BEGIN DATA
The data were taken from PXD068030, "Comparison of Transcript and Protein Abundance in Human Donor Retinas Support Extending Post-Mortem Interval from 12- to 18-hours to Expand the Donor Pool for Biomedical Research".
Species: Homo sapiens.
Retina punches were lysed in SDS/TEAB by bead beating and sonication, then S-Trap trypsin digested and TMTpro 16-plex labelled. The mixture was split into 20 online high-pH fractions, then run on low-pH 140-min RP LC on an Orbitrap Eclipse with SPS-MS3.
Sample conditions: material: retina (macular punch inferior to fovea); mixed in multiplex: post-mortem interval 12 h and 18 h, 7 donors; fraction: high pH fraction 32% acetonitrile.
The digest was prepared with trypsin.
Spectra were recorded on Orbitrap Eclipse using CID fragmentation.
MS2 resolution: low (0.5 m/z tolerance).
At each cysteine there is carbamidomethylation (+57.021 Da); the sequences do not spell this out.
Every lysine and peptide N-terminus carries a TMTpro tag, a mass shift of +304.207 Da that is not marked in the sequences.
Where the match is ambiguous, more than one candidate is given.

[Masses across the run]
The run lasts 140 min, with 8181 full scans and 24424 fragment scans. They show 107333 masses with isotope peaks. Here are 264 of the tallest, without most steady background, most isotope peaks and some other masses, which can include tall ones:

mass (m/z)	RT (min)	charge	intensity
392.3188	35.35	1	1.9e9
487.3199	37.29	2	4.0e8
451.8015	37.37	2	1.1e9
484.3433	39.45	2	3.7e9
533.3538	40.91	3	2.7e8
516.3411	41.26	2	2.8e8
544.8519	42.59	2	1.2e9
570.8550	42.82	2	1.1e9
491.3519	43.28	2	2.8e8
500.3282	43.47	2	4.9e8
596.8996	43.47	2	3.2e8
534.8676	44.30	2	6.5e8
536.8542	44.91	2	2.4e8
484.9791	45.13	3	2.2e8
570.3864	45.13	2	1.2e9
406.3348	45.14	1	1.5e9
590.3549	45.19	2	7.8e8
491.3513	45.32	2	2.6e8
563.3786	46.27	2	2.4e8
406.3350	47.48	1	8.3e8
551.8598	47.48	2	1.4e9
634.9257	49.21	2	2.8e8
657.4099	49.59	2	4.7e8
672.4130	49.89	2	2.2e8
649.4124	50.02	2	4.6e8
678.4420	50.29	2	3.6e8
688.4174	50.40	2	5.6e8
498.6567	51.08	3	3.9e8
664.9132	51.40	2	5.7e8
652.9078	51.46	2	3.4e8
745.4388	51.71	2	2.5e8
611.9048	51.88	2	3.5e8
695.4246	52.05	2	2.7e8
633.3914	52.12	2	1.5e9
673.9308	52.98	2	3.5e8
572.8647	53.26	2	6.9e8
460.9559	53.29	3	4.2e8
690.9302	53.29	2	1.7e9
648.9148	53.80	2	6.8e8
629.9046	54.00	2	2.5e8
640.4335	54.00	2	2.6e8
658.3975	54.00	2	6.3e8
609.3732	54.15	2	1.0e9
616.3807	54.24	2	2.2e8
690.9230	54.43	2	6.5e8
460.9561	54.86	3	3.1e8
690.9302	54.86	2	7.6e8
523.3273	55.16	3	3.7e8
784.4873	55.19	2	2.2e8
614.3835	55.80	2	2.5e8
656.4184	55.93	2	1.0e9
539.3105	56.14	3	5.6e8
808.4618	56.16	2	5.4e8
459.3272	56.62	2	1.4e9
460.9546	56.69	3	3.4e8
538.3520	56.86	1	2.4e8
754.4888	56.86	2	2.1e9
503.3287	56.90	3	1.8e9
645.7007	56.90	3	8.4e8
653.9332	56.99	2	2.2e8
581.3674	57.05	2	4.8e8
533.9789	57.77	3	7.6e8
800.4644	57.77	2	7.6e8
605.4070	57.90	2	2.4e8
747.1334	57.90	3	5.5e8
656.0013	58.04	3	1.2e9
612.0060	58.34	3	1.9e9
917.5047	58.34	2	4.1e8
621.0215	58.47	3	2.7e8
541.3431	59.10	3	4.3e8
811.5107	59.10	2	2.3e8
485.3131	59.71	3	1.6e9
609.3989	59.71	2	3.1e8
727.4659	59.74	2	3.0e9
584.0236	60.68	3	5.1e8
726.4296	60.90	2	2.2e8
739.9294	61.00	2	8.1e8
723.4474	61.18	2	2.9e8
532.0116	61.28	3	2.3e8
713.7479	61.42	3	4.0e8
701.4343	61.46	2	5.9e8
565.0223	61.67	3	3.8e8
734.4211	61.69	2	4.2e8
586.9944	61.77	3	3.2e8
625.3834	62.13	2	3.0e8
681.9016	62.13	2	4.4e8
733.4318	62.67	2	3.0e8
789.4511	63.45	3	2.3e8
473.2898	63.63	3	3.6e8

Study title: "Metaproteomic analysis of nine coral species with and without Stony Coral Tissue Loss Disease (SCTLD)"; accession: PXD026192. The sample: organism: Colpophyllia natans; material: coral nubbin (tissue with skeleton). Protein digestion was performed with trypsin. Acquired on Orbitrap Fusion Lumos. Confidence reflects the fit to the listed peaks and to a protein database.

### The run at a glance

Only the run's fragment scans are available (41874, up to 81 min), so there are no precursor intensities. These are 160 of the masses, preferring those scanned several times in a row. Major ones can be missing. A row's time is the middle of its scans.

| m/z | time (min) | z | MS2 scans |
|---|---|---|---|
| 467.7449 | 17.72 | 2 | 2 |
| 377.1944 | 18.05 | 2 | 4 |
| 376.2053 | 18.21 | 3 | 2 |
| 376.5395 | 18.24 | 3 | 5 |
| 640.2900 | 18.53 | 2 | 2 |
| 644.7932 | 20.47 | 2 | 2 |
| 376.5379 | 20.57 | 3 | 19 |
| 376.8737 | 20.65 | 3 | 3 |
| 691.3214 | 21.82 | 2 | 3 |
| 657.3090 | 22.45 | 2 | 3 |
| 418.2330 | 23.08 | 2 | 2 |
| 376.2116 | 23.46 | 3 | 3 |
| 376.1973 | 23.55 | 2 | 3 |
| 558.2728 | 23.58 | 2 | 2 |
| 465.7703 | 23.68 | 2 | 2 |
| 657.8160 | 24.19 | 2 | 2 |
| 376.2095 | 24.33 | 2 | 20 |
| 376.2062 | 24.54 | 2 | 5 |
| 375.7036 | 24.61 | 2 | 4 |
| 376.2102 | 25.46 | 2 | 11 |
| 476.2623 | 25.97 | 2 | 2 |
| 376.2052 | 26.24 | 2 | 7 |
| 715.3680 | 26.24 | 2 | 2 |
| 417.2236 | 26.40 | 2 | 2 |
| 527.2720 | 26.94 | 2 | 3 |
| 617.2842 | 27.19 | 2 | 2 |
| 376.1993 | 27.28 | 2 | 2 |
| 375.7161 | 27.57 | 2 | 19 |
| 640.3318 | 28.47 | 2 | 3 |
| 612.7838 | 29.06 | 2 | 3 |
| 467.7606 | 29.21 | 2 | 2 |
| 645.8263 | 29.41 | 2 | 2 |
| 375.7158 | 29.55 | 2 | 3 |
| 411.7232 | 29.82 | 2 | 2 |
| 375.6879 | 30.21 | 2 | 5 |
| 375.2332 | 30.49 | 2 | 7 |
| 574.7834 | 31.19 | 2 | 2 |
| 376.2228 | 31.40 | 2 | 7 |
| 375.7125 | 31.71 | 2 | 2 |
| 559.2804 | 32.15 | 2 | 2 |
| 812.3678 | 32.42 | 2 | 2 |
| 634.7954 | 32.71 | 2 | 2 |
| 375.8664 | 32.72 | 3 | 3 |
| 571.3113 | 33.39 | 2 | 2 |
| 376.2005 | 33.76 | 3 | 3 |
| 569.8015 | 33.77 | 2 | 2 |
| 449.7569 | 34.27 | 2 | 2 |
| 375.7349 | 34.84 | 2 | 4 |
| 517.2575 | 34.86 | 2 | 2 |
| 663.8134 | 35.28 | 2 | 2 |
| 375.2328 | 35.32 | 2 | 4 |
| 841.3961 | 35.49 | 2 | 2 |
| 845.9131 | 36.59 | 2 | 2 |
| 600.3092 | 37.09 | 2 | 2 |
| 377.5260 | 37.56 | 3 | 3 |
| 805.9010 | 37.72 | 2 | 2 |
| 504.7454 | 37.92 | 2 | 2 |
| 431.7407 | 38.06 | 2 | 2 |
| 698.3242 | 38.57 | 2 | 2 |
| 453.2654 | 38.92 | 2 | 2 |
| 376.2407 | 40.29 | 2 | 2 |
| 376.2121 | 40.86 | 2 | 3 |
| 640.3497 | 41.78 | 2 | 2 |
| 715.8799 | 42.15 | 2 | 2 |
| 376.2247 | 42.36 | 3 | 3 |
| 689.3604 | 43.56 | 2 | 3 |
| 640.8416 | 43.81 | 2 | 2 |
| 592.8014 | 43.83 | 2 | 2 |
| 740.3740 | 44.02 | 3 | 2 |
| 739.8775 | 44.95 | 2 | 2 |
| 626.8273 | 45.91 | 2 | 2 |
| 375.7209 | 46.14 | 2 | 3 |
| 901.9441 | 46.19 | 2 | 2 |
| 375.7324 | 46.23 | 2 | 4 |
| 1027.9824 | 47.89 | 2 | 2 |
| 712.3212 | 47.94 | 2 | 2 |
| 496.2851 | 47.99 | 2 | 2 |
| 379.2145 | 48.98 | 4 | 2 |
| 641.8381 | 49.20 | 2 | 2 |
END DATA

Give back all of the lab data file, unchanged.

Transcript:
The data were taken from PXD068030, "Comparison of Transcript and Protein Abundance in Human Donor Retinas Support Extending Post-Mortem Interval from 12- to 18-hours to Expand the Donor Pool for Biomedical Research".
Species: Homo sapiens.
Retina punches were lysed in SDS/TEAB by bead beating and sonication, then S-Trap trypsin digested and TMTpro 16-plex labelled. The mixture was split into 20 online high-pH fractions, then run on low-pH 140-min RP LC on an Orbitrap Eclipse with SPS-MS3.
Sample conditions: material: retina (macular punch inferior to fovea); mixed in multiplex: post-mortem interval 12 h and 18 h, 7 donors; fraction: high pH fraction 32% acetonitrile.
The digest was prepared with trypsin.
Spectra were recorded on Orbitrap Eclipse using CID fragmentation.
MS2 resolution: low (0.5 m/z tolerance).
At each cysteine there is carbamidomethylation (+57.021 Da); the sequences do not spell this out.
Every lysine and peptide N-terminus carries a TMTpro tag, a mass shift of +304.207 Da that is not marked in the sequences.
Where the match is ambiguous, more than one candidate is given.

[Masses across the run]
The run lasts 140 min, with 8181 full scans and 24424 fragment scans. They show 107333 masses with isotope peaks. Here are 264 of the tallest, without most steady background, most isotope peaks and some other masses, which can include tall ones:

mass (m/z)	RT (min)	charge	intensity
392.3188	35.35	1	1.9e9
487.3199	37.29	2	4.0e8
451.8015	37.37	2	1.1e9
484.3433	39.45	2	3.7e9
533.3538	40.91	3	2.7e8
516.3411	41.26	2	2.8e8
544.8519	42.59	2	1.2e9
570.8550	42.82	2	1.1e9
491.3519	43.28	2	2.8e8
500.3282	43.47	2	4.9e8
596.8996	43.47	2	3.2e8
534.8676	44.30	2	6.5e8
536.8542	44.91	2	2.4e8
484.9791	45.13	3	2.2e8
570.3864	45.13	2	1.2e9
406.3348	45.14	1	1.5e9
590.3549	45.19	2	7.8e8
491.3513	45.32	2	2.6e8
563.3786	46.27	2	2.4e8
406.3350	47.48	1	8.3e8
551.8598	47.48	2	1.4e9
634.9257	49.21	2	2.8e8
657.4099	49.59	2	4.7e8
672.4130	49.89	2	2.2e8
649.4124	50.02	2	4.6e8
678.4420	50.29	2	3.6e8
688.4174	50.40	2	5.6e8
498.6567	51.08	3	3.9e8
664.9132	51.40	2	5.7e8
652.9078	51.46	2	3.4e8
745.4388	51.71	2	2.5e8
611.9048	51.88	2	3.5e8
695.4246	52.05	2	2.7e8
633.3914	52.12	2	1.5e9
673.9308	52.98	2	3.5e8
572.8647	53.26	2	6.9e8
460.9559	53.29	3	4.2e8
690.9302	53.29	2	1.7e9
648.9148	53.80	2	6.8e8
629.9046	54.00	2	2.5e8
640.4335	54.00	2	2.6e8
658.3975	54.00	2	6.3e8
609.3732	54.15	2	1.0e9
616.3807	54.24	2	2.2e8
690.9230	54.43	2	6.5e8
460.9561	54.86	3	3.1e8
690.9302	54.86	2	7.6e8
523.3273	55.16	3	3.7e8
784.4873	55.19	2	2.2e8
614.3835	55.80	2	2.5e8
656.4184	55.93	2	1.0e9
539.3105	56.14	3	5.6e8
808.4618	56.16	2	5.4e8
459.3272	56.62	2	1.4e9
460.9546	56.69	3	3.4e8
538.3520	56.86	1	2.4e8
754.4888	56.86	2	2.1e9
503.3287	56.90	3	1.8e9
645.7007	56.90	3	8.4e8
653.9332	56.99	2	2.2e8
581.3674	57.05	2	4.8e8
533.9789	57.77	3	7.6e8
800.4644	57.77	2	7.6e8
605.4070	57.90	2	2.4e8
747.1334	57.90	3	5.5e8
656.0013	58.04	3	1.2e9
612.0060	58.34	3	1.9e9
917.5047	58.34	2	4.1e8
621.0215	58.47	3	2.7e8
541.3431	59.10	3	4.3e8
811.5107	59.10	2	2.3e8
485.3131	59.71	3	1.6e9
609.3989	59.71	2	3.1e8
727.4659	59.74	2	3.0e9
584.0236	60.68	3	5.1e8
726.4296	60.90	2	2.2e8
739.9294	61.00	2	8.1e8
723.4474	61.18	2	2.9e8
532.0116	61.28	3	2.3e8
713.7479	61.42	3	4.0e8
701.4343	61.46	2	5.9e8
565.0223	61.67	3	3.8e8
734.4211	61.69	2	4.2e8
586.9944	61.77	3	3.2e8
625.3834	62.13	2	3.0e8
681.9016	62.13	2	4.4e8
733.4318	62.67	2	3.0e8
789.4511	63.45	3	2.3e8
473.2898	63.63	3	3.6e8

Study title: "Metaproteomic analysis of nine coral species with and without Stony Coral Tissue Loss Disease (SCTLD)"; accession: PXD026192. The sample: organism: Colpophyllia natans; material: coral nubbin (tissue with skeleton). Protein digestion was performed with trypsin. Acquired on Orbitrap Fusion Lumos. Confidence reflects the fit to the listed peaks and to a protein database.

### The run at a glance

Only the run's fragment scans are available (41874, up to 81 min), so there are no precursor intensities. These are 160 of the masses, preferring those scanned several times in a row. Major ones can be missing. A row's time is the middle of its scans.

| m/z | time (min) | z | MS2 scans |
|---|---|---|---|
| 467.7449 | 17.72 | 2 | 2 |
| 377.1944 | 18.05 | 2 | 4 |
| 376.2053 | 18.21 | 3 | 2 |
| 376.5395 | 18.24 | 3 | 5 |
| 640.2900 | 18.53 | 2 | 2 |
| 644.7932 | 20.47 | 2 | 2 |
| 376.5379 | 20.57 | 3 | 19 |
| 376.8737 | 20.65 | 3 | 3 |
| 691.3214 | 21.82 | 2 | 3 |
| 657.3090 | 22.45 | 2 | 3 |
| 418.2330 | 23.08 | 2 | 2 |
| 376.2116 | 23.46 | 3 | 3 |
| 376.1973 | 23.55 | 2 | 3 |
| 558.2728 | 23.58 | 2 | 2 |
| 465.7703 | 23.68 | 2 | 2 |
| 657.8160 | 24.19 | 2 | 2 |
| 376.2095 | 24.33 | 2 | 20 |
| 376.2062 | 24.54 | 2 | 5 |
| 375.7036 | 24.61 | 2 | 4 |
| 376.2102 | 25.46 | 2 | 11 |
| 476.2623 | 25.97 | 2 | 2 |
| 376.2052 | 26.24 | 2 | 7 |
| 715.3680 | 26.24 | 2 | 2 |
| 417.2236 | 26.40 | 2 | 2 |
| 527.2720 | 26.94 | 2 | 3 |
| 617.2842 | 27.19 | 2 | 2 |
| 376.1993 | 27.28 | 2 | 2 |
| 375.7161 | 27.57 | 2 | 19 |
| 640.3318 | 28.47 | 2 | 3 |
| 612.7838 | 29.06 | 2 | 3 |
| 467.7606 | 29.21 | 2 | 2 |
| 645.8263 | 29.41 | 2 | 2 |
| 375.7158 | 29.55 | 2 | 3 |
| 411.7232 | 29.82 | 2 | 2 |
| 375.6879 | 30.21 | 2 | 5 |
| 375.2332 | 30.49 | 2 | 7 |
| 574.7834 | 31.19 | 2 | 2 |
| 376.2228 | 31.40 | 2 | 7 |
| 375.7125 | 31.71 | 2 | 2 |
| 559.2804 | 32.15 | 2 | 2 |
| 812.3678 | 32.42 | 2 | 2 |
| 634.7954 | 32.71 | 2 | 2 |
| 375.8664 | 32.72 | 3 | 3 |
| 571.3113 | 33.39 | 2 | 2 |
| 376.2005 | 33.76 | 3 | 3 |
| 569.8015 | 33.77 | 2 | 2 |
| 449.7569 | 34.27 | 2 | 2 |
| 375.7349 | 34.84 | 2 | 4 |
| 517.2575 | 34.86 | 2 | 2 |
| 663.8134 | 35.28 | 2 | 2 |
| 375.2328 | 35.32 | 2 | 4 |
| 841.3961 | 35.49 | 2 | 2 |
| 845.9131 | 36.59 | 2 | 2 |
| 600.3092 | 37.09 | 2 | 2 |
| 377.5260 | 37.56 | 3 | 3 |
| 805.9010 | 37.72 | 2 | 2 |
| 504.7454 | 37.92 | 2 | 2 |
| 431.7407 | 38.06 | 2 | 2 |
| 698.3242 | 38.57 | 2 | 2 |
| 453.2654 | 38.92 | 2 | 2 |
| 376.2407 | 40.29 | 2 | 2 |
| 376.2121 | 40.86 | 2 | 3 |
| 640.3497 | 41.78 | 2 | 2 |
| 715.8799 | 42.15 | 2 | 2 |
| 376.2247 | 42.36 | 3 | 3 |
| 689.3604 | 43.56 | 2 | 3 |
| 640.8416 | 43.81 | 2 | 2 |
| 592.8014 | 43.83 | 2 | 2 |
| 740.3740 | 44.02 | 3 | 2 |
| 739.8775 | 44.95 | 2 | 2 |
| 626.8273 | 45.91 | 2 | 2 |
| 375.7209 | 46.14 | 2 | 3 |
| 901.9441 | 46.19 | 2 | 2 |
| 375.7324 | 46.23 | 2 | 4 |
| 1027.9824 | 47.89 | 2 | 2 |
| 712.3212 | 47.94 | 2 | 2 |
| 496.2851 | 47.99 | 2 | 2 |
| 379.2145 | 48.98 | 4 | 2 |
| 641.8381 | 49.20 | 2 | 2 |